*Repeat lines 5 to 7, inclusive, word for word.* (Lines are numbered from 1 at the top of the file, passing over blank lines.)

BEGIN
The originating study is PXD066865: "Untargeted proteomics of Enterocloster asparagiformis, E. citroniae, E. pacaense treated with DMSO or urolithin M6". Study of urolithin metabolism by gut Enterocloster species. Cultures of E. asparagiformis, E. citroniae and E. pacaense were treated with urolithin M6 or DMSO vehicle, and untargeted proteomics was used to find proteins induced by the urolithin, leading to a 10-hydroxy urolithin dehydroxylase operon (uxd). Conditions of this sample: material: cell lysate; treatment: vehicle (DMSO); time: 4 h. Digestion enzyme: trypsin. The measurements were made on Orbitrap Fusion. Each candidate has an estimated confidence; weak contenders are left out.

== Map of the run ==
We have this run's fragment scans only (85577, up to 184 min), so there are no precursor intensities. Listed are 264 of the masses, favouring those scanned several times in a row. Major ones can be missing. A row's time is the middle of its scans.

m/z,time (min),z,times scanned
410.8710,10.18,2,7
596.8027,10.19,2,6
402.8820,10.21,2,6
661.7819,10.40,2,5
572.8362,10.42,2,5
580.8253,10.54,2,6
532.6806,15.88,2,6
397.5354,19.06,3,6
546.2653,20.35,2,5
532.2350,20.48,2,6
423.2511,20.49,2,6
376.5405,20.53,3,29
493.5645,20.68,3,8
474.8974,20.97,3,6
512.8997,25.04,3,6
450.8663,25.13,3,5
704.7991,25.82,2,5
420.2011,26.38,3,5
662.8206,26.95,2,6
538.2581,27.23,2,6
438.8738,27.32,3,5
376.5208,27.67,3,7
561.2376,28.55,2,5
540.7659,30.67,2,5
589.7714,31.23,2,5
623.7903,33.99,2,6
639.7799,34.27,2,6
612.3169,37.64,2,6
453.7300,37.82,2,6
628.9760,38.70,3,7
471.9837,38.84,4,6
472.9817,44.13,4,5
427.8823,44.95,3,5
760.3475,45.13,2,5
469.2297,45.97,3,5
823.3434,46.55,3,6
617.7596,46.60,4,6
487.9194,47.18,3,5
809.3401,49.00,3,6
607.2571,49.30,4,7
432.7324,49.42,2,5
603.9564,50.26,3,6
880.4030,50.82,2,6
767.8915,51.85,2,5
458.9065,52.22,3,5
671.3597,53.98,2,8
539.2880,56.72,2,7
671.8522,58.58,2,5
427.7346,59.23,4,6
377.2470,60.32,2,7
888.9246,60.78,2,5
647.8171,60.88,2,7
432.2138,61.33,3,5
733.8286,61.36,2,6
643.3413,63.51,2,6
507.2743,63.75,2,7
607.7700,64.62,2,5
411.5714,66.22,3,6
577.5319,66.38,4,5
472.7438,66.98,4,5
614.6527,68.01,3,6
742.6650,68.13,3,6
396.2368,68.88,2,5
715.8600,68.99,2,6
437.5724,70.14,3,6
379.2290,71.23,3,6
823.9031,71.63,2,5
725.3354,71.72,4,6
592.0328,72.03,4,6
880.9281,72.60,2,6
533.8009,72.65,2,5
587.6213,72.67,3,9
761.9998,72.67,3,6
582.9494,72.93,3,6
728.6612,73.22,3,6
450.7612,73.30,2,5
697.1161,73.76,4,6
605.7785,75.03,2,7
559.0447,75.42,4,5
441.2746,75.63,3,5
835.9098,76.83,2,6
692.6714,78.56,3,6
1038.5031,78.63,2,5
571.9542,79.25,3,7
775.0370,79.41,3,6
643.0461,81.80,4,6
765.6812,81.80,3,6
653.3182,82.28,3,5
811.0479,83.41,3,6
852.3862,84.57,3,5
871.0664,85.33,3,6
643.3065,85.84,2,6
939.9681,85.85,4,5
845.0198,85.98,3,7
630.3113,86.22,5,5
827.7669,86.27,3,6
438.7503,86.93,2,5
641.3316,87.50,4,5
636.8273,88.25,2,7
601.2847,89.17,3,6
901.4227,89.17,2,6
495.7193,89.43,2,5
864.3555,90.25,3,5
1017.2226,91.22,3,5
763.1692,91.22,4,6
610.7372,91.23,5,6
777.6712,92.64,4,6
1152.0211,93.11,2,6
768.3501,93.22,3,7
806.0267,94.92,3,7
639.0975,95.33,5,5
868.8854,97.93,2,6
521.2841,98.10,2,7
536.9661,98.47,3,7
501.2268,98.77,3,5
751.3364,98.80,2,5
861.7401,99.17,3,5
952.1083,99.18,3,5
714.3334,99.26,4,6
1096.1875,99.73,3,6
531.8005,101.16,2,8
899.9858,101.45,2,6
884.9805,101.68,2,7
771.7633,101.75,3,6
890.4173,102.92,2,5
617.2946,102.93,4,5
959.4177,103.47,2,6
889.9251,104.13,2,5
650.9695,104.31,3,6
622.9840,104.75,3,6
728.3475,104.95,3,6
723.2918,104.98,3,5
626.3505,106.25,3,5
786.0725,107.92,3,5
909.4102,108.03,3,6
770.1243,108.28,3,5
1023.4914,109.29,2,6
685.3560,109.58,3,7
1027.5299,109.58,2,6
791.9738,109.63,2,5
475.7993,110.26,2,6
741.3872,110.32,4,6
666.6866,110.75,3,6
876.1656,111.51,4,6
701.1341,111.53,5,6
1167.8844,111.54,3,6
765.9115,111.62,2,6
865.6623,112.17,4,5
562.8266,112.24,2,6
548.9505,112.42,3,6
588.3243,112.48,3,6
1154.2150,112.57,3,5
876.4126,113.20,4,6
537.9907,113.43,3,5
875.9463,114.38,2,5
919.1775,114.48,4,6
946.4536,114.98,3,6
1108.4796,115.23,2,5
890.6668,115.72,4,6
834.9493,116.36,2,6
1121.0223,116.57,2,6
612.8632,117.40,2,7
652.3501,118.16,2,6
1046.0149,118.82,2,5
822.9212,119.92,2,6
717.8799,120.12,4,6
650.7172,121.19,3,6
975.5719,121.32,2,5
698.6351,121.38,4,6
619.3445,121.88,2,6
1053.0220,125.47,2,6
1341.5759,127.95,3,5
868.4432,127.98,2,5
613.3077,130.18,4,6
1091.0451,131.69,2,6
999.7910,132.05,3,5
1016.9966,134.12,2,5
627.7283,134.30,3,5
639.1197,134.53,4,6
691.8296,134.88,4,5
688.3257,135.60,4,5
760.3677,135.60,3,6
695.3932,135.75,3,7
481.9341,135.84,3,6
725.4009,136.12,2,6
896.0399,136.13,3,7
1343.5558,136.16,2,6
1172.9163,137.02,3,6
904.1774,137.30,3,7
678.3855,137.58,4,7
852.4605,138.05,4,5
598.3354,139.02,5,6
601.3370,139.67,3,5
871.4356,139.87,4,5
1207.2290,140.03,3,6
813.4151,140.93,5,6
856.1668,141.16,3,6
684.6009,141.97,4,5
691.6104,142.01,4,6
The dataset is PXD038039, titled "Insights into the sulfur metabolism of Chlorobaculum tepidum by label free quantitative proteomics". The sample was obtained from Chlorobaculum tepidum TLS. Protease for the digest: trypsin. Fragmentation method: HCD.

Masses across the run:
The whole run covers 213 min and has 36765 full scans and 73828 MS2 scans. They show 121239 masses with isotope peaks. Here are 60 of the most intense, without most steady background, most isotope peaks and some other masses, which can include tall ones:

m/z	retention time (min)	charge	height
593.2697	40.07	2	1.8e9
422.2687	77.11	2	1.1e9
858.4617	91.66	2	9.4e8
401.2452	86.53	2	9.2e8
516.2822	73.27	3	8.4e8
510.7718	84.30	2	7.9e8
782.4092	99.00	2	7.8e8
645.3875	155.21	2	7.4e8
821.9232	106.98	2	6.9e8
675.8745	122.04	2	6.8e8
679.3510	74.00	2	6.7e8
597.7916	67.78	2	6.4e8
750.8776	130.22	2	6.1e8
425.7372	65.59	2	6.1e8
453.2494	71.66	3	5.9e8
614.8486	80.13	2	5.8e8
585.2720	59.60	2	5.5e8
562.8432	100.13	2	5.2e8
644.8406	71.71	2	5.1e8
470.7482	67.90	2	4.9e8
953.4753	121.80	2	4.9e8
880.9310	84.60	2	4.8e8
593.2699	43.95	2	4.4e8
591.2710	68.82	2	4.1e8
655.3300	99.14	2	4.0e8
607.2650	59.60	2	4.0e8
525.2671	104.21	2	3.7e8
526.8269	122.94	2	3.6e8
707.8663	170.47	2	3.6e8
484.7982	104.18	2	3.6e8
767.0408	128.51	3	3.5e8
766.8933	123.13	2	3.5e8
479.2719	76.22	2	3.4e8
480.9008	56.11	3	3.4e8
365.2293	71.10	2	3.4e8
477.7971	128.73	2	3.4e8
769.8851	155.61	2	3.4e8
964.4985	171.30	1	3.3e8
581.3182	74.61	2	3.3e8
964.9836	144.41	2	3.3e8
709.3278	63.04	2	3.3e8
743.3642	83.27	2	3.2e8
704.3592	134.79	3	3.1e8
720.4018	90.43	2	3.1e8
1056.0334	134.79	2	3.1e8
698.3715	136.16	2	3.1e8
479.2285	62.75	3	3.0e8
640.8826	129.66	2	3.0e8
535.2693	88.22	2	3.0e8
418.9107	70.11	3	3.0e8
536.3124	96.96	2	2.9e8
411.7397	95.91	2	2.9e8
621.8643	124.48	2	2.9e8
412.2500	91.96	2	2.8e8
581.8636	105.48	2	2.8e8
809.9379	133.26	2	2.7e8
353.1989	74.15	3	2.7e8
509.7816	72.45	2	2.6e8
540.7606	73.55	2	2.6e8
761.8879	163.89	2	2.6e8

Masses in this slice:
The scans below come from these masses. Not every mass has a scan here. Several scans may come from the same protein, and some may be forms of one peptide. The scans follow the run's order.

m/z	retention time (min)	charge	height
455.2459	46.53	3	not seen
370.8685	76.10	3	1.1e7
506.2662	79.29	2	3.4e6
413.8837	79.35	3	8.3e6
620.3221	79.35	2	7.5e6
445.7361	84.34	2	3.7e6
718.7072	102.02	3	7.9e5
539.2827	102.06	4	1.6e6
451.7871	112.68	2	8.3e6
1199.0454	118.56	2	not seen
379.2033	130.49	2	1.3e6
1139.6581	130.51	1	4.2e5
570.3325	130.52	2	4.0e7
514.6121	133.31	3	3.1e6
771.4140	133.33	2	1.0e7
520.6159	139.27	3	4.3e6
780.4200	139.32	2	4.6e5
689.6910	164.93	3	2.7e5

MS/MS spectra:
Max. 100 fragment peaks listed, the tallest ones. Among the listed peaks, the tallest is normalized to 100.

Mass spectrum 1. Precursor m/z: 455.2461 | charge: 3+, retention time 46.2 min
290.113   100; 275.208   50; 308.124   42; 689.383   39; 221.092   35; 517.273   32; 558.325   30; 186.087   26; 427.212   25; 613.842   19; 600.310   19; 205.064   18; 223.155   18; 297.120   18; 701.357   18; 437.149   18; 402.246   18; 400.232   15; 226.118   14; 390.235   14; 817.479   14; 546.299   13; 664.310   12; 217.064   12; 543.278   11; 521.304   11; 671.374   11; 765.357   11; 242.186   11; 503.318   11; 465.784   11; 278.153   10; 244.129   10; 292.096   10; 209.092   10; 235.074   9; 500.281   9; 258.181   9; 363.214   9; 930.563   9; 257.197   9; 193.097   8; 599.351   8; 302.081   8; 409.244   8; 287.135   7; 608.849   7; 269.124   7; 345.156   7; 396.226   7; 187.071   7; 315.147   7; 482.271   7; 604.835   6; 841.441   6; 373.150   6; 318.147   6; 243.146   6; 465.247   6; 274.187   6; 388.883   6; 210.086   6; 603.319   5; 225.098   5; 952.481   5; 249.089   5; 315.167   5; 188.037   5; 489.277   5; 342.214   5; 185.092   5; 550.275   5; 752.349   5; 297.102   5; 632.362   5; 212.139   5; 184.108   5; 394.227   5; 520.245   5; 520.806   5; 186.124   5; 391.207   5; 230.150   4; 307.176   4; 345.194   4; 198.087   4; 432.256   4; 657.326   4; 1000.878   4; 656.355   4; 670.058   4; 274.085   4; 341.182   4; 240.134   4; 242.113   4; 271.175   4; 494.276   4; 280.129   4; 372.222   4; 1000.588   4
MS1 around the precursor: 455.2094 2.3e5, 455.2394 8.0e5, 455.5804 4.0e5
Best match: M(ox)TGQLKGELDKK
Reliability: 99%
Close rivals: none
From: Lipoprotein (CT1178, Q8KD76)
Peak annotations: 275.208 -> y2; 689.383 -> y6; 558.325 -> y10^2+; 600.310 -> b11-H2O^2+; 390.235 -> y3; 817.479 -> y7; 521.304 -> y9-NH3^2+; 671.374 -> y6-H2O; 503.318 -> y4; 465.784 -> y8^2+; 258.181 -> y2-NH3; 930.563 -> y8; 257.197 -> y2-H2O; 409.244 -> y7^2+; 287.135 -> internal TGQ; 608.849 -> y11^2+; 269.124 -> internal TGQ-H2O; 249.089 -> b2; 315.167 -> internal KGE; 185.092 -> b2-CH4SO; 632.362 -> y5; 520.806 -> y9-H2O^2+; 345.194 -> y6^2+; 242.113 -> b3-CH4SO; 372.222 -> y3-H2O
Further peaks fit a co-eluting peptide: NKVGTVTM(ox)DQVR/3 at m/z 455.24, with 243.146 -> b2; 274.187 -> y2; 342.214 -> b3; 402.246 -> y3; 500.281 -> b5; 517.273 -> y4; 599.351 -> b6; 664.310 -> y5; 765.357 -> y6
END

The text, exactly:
410.8710,10.18,2,7
596.8027,10.19,2,6
402.8820,10.21,2,6